We've also used his independence to our advantage. "Do you like people telling you what to do?" Of course not. "So should we buy things just because we see them in ads?" Nope.

But are ads bad? Not really. We've also talked about how ads help pay for the things we use daily. For him, the most concrete examples are the free real-estate newspaper things you can pick up outside restaurants. He loves to grab them and feel important while he reads his paper. We've explained that the reason they are free is because of the advertisements inside. TV would be a great example, too, but he only watches PBS, so he doesn't really see commercials on there.

His biggest misconception so far is that there has to be an ad before you could buy something. He still says things on occasion like "I will find an ad for a microscope some day so that I can buy one." Perhaps we can shift that into a need to comparison shop or hunt for coupons somehow....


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 Post subject: Re: Helping my kids get rich slowly
PostPosted: Thu May 12, 2011 9:07 am 

Joined: Mon Nov 01, 2010 5:15 pm
Posts: 1152
I think it's great that you're teaching him at such a young age. So many kids today are getting the wrong message from mom & dad on how to manage their finances.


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 Post subject: Re: Helping my kids get rich slowly
PostPosted: Tue May 17, 2011 12:51 pm 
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Joined: Wed Sep 23, 2009 9:01 am
Posts: 5357
Mr. Mordecai wrote:
Most importantly, though, I have two wonderful children. They are young, but they have entered the phase where my oldest (currently age four) is starting to learn serious lessons about money.


I think that what you are trying to teach your children about money is wonderful.

But I think you might want to read up a little on child development and learning. Some of the issues you've mentioned are typical - understanding that coins are symbols for "value" but not understanding the meaning of denomination are pretty typical. It usually takes a few years beyond 4 before a child can truly understand ranking much less relative value. In other words, at 4 the child might be able to count to 20 but probably does not understand the concept of 20 being greater than 1. Similarly, "5" as the word in the word in the counting sequence, "5" as the symbol written down or on a $5 bill, and a bowl with 5 objects in it might be completely different concepts to the child.

I'm not saying there is anything wrong with what you are doing or that you shouldn't keep doing it. But some of the things you've said are right out of the classic child development writers including Piaget! If your read up on some of that material you might be able to be even more effective at teaching your child about money.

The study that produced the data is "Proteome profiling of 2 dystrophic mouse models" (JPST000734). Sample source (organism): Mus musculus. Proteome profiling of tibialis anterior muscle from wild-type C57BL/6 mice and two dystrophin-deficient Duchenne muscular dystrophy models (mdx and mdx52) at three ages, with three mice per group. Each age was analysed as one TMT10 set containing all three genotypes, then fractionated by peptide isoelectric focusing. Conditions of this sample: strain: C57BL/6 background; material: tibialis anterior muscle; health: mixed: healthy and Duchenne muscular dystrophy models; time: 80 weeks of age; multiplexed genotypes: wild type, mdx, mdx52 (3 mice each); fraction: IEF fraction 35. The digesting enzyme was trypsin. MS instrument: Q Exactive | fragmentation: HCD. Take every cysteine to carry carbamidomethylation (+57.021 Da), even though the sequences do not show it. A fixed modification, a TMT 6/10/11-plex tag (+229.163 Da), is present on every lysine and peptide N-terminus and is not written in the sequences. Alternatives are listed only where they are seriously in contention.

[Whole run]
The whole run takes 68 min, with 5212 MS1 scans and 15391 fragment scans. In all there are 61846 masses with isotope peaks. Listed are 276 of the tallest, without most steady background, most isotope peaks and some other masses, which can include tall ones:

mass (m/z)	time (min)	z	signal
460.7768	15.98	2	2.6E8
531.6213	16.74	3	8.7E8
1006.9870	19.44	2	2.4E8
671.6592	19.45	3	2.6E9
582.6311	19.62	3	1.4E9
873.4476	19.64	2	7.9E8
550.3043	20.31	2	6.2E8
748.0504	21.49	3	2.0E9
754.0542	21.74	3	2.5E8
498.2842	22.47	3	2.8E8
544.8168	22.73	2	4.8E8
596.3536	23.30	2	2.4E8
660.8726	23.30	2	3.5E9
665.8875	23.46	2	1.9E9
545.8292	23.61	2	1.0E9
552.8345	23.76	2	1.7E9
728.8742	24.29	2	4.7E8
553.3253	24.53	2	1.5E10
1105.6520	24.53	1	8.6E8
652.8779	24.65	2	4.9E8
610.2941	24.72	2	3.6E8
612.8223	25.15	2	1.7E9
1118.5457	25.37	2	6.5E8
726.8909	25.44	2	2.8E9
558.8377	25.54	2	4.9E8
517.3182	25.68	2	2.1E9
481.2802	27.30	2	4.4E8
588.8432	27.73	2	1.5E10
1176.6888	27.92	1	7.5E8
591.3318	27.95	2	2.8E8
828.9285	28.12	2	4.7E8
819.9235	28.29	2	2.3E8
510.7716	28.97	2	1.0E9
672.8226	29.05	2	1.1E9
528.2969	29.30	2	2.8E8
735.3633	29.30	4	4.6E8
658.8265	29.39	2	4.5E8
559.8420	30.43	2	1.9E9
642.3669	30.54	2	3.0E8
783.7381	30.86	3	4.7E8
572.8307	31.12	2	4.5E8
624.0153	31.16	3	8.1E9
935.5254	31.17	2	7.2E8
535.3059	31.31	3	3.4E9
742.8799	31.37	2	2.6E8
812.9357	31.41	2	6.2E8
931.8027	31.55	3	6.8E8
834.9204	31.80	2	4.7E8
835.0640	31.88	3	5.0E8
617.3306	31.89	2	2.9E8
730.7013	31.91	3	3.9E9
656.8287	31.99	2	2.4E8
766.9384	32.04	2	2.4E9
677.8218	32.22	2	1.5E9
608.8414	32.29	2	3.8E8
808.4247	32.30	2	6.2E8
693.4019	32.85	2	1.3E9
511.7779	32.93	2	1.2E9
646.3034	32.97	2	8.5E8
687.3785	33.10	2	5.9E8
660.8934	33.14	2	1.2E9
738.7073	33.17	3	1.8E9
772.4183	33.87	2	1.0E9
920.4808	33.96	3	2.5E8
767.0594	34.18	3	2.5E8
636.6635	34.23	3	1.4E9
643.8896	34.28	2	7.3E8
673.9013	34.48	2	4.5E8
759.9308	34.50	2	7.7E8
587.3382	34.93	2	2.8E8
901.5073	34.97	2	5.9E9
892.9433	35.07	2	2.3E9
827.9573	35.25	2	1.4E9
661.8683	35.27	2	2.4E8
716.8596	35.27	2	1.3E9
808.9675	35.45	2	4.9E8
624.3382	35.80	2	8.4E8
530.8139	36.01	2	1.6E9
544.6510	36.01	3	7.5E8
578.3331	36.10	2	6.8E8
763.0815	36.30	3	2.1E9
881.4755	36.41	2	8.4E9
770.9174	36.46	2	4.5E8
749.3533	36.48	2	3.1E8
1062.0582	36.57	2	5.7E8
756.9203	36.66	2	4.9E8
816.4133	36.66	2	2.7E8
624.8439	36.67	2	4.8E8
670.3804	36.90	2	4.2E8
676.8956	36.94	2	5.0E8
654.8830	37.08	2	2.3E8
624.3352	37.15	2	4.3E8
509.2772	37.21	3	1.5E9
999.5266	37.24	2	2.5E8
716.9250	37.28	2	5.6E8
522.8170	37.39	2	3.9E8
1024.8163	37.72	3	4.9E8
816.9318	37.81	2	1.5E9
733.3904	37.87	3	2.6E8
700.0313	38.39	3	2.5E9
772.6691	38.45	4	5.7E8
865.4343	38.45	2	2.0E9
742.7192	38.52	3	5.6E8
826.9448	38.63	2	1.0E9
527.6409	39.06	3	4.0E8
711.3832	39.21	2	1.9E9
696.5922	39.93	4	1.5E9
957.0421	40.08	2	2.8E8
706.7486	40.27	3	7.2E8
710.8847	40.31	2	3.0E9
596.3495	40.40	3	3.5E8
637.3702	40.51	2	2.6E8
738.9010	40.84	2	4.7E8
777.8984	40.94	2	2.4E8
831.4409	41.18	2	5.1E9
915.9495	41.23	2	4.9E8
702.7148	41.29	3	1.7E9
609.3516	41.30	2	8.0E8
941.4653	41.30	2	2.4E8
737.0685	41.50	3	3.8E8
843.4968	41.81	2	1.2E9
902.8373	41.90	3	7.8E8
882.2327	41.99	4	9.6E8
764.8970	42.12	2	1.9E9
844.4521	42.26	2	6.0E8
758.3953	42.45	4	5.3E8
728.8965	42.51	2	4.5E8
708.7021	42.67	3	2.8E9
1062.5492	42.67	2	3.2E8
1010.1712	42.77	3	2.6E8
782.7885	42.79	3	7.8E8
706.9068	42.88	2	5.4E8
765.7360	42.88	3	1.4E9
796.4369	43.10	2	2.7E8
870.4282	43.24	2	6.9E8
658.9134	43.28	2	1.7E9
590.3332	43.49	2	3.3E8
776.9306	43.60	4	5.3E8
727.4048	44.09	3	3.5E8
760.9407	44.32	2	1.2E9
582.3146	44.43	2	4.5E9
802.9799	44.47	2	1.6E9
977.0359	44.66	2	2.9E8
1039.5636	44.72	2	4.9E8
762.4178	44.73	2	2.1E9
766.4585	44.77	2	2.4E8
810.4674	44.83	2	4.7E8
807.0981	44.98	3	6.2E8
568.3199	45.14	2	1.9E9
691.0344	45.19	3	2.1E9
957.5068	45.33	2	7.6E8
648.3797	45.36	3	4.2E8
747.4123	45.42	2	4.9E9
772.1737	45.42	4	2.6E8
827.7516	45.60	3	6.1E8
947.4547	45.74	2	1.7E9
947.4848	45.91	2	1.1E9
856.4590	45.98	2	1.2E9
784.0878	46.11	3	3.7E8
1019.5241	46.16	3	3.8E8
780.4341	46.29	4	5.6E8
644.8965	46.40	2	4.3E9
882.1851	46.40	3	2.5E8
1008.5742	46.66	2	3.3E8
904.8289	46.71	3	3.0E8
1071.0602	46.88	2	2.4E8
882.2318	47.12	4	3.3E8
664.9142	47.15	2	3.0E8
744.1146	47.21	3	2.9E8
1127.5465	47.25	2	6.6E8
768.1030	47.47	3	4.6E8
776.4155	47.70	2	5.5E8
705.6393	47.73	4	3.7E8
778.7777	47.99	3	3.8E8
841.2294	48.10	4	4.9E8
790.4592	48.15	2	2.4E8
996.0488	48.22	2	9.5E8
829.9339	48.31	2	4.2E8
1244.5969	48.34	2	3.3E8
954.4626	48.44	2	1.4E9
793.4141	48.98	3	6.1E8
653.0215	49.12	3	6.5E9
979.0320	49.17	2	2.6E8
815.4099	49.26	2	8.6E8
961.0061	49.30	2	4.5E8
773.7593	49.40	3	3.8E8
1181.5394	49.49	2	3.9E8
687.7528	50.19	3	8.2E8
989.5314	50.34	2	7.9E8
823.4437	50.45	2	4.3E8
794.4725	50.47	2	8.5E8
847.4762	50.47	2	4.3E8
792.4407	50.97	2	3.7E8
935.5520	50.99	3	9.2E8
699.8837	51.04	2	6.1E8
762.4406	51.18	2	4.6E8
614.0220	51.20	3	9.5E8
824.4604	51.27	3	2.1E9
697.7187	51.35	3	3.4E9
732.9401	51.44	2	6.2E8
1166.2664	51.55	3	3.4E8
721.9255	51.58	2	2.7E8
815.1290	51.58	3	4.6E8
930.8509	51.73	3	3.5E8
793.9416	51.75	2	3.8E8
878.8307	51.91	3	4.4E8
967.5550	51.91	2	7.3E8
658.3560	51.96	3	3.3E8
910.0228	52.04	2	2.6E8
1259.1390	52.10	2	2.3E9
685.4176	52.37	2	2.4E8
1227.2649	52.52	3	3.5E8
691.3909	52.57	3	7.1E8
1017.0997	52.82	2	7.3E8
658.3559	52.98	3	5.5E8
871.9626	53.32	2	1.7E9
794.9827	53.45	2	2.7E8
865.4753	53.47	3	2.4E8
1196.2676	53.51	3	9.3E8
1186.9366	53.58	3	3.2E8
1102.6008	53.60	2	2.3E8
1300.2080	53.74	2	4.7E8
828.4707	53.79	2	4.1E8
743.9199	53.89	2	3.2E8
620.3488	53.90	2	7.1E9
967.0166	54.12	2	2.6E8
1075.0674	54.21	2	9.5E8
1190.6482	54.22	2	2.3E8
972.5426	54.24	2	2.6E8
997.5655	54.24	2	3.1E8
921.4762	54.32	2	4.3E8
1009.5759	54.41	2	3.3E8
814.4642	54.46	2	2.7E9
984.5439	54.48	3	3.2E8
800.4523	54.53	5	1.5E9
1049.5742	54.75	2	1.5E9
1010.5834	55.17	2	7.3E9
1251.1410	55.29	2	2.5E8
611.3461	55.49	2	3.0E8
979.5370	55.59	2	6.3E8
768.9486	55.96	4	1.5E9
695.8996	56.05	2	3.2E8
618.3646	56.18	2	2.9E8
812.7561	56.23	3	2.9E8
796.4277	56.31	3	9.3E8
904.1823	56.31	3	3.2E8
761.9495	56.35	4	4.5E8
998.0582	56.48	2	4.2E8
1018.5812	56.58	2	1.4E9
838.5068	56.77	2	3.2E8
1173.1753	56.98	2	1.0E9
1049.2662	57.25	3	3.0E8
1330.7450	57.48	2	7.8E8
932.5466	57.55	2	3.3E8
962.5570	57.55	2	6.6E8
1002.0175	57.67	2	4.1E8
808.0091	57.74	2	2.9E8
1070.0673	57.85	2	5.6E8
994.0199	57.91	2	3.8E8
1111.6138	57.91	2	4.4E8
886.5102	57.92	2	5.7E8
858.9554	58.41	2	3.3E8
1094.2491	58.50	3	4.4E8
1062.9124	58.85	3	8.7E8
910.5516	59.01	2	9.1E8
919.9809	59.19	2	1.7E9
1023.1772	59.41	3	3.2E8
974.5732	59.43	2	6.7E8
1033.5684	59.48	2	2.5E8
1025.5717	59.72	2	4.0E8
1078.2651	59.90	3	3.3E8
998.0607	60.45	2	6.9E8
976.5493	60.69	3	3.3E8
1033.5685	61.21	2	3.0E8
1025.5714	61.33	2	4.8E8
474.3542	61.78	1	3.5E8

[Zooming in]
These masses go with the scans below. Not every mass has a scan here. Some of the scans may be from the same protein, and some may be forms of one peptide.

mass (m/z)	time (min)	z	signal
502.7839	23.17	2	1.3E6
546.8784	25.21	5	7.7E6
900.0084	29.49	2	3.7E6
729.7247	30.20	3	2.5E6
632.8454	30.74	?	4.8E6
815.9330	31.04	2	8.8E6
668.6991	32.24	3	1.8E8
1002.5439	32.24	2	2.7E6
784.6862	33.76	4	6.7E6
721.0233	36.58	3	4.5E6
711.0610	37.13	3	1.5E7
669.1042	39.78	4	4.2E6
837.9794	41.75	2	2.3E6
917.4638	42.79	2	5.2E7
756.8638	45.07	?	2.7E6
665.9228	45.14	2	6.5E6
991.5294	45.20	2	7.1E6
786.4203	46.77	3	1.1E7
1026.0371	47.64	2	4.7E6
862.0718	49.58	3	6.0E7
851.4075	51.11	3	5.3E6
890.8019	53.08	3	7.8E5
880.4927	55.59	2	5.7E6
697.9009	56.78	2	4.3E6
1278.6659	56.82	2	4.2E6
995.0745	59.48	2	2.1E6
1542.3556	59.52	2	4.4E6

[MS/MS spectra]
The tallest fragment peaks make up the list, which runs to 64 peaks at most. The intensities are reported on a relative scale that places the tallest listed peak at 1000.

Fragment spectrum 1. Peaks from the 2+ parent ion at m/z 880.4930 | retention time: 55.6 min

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 Post subject: Re: Helping my kids get rich slowly
PostPosted: Wed May 18, 2011 10:31 am 

Joined: Mon Apr 25, 2011 7:37 am
Posts: 446
I have to agree with this one. My oldest was a smart cookie so I started early giving her an allowance (couple dollars a month) in a piggy bank. We also would give her quarters from time to time. More than once she got ripped off when she was little, trading her dollars, for some cheap trinket from a friend not because she even wanted the trinket but because "it made my friend happy". Basically she would give away both her toys and also money to her friends. And trading a dollar for multiple shiny coins worth less than a dollar because in her mind coins were more valuable.
We had her save her allowance to bring to Disney World at age 5. She was so excited and felt proud to have her own purse and wallet with $44 in it and we thought it would be a great lesson for spending and making choices. But on the first day there she played in a playground and took off her purse in one of the play spaces. By the time we realized what she had done and returned to the spot, needless to say her purse was gone.
Now she is 8 and great about money. She has her allowance electronically deposited and hasn't touched it yet other than us doing joint donations at Christmas. Since she still loves coin her granfather gave her a collection of inexpensive international coins she can play with. So in retrospect while I was well-meaning, a lot of those lessons came too soon.